SUPER FATTIES
5 5

Powder Beast

I bought the genomes this season as my designated powder ski. I got 187's and mounted them with marker dukes (small). I live in SLC, UT and ski mainly at Alta. I am 5'7", 160 lbs.,dalbello krypton pro (25.5), like to push the throttle all the way most of the time when I ride.

I have taken the genomes out four times this season, and they are straight up money. Float and stability are off the charts. If you want to rip some hollywoods, you should seriously consider these boards. They are super wide in the waist (and everywhere else), they have tons of rocker at both ends, and are sturdy enough to keep you on your feet when things get out of hand.They handle surprisingly well in non-powder conditions. I am able to carve it up on crusty hardpack and make it through bumps, although I can't keep it up for long. I'm not a huge guy and it takes alot out of me to push these around, but it can be done. Skis do what you make em do right? I have definitely been bucked around by my genomes. I find that the flex under foot is pretty stiff.

I was able to demo last years genomes (189) at Brighton. They have them mounted with boot center in front of the "dead center" reference line. I played around with the position and found that they were right to mount them there. I was told by the head demo guy that the reference lines on the genomes are based solely on the sidecut, and position is not ideal. So, I have mine mounted with boot center about two centimeters forward of the dead center reference line. There is alot more ski in front of the binding than behind it. I think the manufacturer made an error with the reference lines.

I recommend these to anyone who can already handle a burly ski, and plans to ski alot of powder with ruthless aggression. I would not suggest the genomes as a first rockered or fat ski. If you are already comfortable on something with reverse camber and at least 110 waist, then go for it.

Responded on

Great review! I have been skiing the 187 Liberty Helix for the past few seasons; love them but want a bigger powder boards as well. I am a similar skier to JG30 (aggressive, 5'7, and yes dalbello krypton 25.5) but I have about 40 more ponds on him; I'm probably 210 with my back on... As these guys are super rockered, I think that it makes sense to go from a 187 Helix to a 194 Genome. Anyone agree?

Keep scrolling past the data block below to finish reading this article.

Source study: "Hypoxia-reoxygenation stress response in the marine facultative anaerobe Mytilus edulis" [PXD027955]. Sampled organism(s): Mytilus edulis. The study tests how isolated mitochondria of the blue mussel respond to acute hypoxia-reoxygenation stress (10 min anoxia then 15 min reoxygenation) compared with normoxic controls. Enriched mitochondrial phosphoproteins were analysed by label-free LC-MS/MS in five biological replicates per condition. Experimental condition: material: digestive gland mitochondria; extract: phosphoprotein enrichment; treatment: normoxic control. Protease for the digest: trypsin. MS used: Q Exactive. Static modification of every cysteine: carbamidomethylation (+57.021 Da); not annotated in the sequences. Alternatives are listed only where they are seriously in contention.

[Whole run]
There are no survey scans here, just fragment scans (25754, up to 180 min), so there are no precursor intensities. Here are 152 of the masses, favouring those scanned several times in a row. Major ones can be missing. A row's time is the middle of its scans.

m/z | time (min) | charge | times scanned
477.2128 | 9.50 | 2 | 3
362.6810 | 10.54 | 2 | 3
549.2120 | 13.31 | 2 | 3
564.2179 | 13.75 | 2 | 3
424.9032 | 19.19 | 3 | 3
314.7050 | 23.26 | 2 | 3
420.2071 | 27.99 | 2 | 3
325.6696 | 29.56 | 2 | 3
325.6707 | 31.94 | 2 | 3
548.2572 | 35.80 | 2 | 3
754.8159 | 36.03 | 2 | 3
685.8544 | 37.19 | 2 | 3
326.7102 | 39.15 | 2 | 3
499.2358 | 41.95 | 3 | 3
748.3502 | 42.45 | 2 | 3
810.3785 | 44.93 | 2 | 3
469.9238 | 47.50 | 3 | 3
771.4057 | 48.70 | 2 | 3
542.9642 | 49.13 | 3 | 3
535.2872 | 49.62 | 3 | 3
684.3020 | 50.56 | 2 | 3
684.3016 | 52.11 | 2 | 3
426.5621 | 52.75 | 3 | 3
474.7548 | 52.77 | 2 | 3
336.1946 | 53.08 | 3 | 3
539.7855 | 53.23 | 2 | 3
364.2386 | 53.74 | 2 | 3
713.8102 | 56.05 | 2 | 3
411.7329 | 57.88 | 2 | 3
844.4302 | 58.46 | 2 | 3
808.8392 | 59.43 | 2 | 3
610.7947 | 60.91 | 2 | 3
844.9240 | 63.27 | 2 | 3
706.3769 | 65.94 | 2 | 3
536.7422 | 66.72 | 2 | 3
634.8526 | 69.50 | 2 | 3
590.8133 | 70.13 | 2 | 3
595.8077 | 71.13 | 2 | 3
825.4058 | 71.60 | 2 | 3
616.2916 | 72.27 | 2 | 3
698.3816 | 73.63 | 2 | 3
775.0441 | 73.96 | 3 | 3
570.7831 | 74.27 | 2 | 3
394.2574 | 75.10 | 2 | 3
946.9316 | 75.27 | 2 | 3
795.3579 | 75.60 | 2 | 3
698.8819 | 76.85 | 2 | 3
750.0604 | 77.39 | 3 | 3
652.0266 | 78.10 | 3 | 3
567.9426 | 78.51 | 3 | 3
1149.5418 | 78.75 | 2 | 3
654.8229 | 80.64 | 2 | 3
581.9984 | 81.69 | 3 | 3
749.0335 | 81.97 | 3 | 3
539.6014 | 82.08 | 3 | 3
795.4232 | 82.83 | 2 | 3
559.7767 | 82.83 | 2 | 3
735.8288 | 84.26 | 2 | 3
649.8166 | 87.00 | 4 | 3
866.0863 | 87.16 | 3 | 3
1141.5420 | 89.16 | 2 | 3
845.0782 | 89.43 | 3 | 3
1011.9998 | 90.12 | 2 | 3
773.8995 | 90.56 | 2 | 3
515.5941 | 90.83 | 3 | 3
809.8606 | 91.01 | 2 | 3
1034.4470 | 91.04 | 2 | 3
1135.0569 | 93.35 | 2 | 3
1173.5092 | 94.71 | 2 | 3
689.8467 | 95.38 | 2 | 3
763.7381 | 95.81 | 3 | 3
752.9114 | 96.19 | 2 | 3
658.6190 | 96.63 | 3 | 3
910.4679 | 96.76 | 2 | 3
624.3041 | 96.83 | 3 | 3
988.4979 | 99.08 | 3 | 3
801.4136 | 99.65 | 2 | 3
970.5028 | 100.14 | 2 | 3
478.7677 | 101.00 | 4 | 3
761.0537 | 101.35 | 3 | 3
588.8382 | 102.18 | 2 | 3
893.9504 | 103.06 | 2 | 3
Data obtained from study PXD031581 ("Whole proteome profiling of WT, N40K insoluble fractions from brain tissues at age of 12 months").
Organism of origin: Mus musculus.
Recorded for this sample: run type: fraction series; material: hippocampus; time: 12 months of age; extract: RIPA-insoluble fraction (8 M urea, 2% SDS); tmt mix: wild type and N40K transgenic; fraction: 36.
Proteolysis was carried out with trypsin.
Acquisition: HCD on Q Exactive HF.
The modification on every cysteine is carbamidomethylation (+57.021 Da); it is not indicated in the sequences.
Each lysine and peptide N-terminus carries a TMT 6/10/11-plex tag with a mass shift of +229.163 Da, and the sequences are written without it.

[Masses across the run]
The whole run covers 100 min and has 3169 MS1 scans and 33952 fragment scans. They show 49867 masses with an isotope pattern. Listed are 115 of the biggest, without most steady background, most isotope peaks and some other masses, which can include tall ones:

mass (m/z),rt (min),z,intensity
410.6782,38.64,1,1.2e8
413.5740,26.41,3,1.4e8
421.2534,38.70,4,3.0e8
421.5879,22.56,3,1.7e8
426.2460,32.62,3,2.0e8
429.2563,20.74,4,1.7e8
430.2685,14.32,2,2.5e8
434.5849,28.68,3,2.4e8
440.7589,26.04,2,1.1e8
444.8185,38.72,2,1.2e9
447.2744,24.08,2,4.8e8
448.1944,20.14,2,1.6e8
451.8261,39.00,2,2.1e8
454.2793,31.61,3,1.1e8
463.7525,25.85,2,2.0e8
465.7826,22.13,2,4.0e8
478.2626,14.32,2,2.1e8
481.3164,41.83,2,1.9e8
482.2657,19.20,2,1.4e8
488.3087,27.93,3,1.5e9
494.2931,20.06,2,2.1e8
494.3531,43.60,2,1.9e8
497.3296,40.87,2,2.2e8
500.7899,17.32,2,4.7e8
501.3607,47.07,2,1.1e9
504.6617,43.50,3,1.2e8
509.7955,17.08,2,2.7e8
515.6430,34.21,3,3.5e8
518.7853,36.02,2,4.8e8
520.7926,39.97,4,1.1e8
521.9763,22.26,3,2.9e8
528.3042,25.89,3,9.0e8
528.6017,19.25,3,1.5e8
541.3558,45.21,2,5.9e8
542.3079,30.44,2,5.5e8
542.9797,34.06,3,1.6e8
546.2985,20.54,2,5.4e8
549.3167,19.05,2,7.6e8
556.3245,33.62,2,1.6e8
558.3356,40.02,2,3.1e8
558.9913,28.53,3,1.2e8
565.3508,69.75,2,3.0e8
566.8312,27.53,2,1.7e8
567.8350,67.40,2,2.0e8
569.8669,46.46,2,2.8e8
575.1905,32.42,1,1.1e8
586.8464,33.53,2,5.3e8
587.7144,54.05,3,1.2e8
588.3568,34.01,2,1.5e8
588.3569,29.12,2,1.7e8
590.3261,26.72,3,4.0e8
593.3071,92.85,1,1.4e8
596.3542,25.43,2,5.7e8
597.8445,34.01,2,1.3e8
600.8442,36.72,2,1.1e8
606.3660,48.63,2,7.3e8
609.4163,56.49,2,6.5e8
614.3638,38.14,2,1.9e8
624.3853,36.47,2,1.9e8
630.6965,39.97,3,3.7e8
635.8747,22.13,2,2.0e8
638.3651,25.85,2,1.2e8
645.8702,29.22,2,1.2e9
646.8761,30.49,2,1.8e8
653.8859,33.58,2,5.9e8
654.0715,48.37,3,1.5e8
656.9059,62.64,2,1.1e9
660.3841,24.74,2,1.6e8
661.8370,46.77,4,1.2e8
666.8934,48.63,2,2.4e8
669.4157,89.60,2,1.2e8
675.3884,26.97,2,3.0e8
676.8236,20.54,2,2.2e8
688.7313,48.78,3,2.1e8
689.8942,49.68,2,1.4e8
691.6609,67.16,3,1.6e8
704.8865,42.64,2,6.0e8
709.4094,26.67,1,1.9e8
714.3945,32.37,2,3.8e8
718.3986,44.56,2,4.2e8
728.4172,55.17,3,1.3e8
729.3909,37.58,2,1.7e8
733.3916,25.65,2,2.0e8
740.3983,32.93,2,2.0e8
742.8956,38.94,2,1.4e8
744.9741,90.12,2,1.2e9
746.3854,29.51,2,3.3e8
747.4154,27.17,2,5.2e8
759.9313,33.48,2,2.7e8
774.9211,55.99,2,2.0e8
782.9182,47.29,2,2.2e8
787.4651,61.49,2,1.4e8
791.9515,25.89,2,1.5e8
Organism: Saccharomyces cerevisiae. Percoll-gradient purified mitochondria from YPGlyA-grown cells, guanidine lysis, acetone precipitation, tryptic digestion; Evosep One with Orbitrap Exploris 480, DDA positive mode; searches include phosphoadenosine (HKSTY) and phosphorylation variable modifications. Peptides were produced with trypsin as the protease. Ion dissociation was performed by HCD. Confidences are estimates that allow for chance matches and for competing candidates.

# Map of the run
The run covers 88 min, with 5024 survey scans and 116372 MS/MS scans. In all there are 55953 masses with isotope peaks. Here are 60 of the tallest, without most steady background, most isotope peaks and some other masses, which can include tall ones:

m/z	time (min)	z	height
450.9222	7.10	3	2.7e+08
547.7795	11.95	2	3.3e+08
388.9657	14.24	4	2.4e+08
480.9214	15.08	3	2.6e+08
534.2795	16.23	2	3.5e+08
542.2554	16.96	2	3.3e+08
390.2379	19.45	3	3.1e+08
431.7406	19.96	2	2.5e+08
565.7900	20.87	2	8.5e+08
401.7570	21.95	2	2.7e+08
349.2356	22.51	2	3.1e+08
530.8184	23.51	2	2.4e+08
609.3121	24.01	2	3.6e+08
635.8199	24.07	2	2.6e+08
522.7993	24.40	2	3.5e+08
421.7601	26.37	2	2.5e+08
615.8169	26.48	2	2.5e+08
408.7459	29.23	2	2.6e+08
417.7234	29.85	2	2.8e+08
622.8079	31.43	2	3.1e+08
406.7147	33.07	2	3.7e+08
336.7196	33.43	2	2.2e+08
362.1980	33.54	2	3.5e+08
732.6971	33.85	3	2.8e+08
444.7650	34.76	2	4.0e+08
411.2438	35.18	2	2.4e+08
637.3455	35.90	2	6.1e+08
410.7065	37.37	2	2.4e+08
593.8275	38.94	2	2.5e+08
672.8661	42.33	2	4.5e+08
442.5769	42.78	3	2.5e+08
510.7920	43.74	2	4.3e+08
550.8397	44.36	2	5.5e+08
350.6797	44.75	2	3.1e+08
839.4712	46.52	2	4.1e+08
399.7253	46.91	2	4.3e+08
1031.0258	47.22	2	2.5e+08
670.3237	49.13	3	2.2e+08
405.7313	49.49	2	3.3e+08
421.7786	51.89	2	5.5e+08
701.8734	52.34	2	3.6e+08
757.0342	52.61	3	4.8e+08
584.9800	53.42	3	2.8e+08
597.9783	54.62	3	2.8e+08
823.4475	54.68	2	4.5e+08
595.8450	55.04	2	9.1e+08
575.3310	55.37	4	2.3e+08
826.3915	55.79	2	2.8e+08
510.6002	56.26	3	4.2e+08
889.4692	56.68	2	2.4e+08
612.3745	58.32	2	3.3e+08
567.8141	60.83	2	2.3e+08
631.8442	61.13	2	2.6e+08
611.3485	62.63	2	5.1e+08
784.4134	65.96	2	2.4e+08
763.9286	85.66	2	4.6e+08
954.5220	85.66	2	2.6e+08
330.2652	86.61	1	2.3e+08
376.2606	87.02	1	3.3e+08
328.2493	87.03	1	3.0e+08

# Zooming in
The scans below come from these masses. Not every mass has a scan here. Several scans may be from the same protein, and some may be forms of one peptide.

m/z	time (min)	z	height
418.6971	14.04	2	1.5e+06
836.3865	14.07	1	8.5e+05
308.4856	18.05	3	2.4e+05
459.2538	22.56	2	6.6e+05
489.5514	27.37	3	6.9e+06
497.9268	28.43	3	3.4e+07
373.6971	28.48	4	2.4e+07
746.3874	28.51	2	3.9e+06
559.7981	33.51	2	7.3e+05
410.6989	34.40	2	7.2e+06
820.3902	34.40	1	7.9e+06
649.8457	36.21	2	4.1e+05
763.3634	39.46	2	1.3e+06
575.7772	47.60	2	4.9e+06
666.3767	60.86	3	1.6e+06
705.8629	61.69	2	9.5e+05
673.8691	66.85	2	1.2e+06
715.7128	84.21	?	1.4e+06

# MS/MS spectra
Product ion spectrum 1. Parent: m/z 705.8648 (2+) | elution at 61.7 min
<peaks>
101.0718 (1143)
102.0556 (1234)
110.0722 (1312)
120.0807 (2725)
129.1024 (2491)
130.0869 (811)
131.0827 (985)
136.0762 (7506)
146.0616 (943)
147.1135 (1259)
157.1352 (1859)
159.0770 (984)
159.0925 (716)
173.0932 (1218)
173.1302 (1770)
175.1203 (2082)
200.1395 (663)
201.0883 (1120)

Responded on

Hey Frac, if you have been on the Genome for the past few seasons, then your Genome is probably the 189, as this year was the first year they made it into the 187.
I don't know if it's a good idea for you to go to the 194, due to your height. As far as I know, the 194 is not really much stiffer than the 187, the main difference is the length, so you should choose the proper length for you.

This being said, if you find the 187 very easy to ski, then I don't think you would have any problem skiing the 194, so it might be the right choice then.

Responded on

I think either length will work great, but you might appreciate the 194 since you're upgrading from a 187 helix. I don't think the 194 will be much more to handle than the 187, and it might be more fun for you.

Responded on

Ive been riding center mounted 179 hellbents for the last 3 seasons. After a few deep days in the san juans I am starting to get the feeling that I want a bit of a stiffer ski. I heard the gnome might be my golden ticket. I am 5 11 175 and ski aggressively as possible to the point of exhaustion. Any advice?

Responded on

EGB, the genomes are significantly stiffer than the hellbents, but not the stiffest skis out there. I'm guessing that the genomes will make you feel like you can ski powder with more skill and agression, and also make you reach the point of exhaustion much faster. I also think that the genomes will hold an edge everywhere better than the hellbents. They might not pop as easily as the bents, but if you push them enough they will snap right back at you. I say go for the gnomes, they should give you a much more sturdy ride without sacrificing the float and play.

I'm 6'5" 180lbs, since these have rocker...

Posted on

I'm 6'5" 180lbs, since these have rocker they ski shorter correct? so should i be getting the 194cm?

Responded on

Definitely get the 194, if you haven't yet!

5 5

Amazing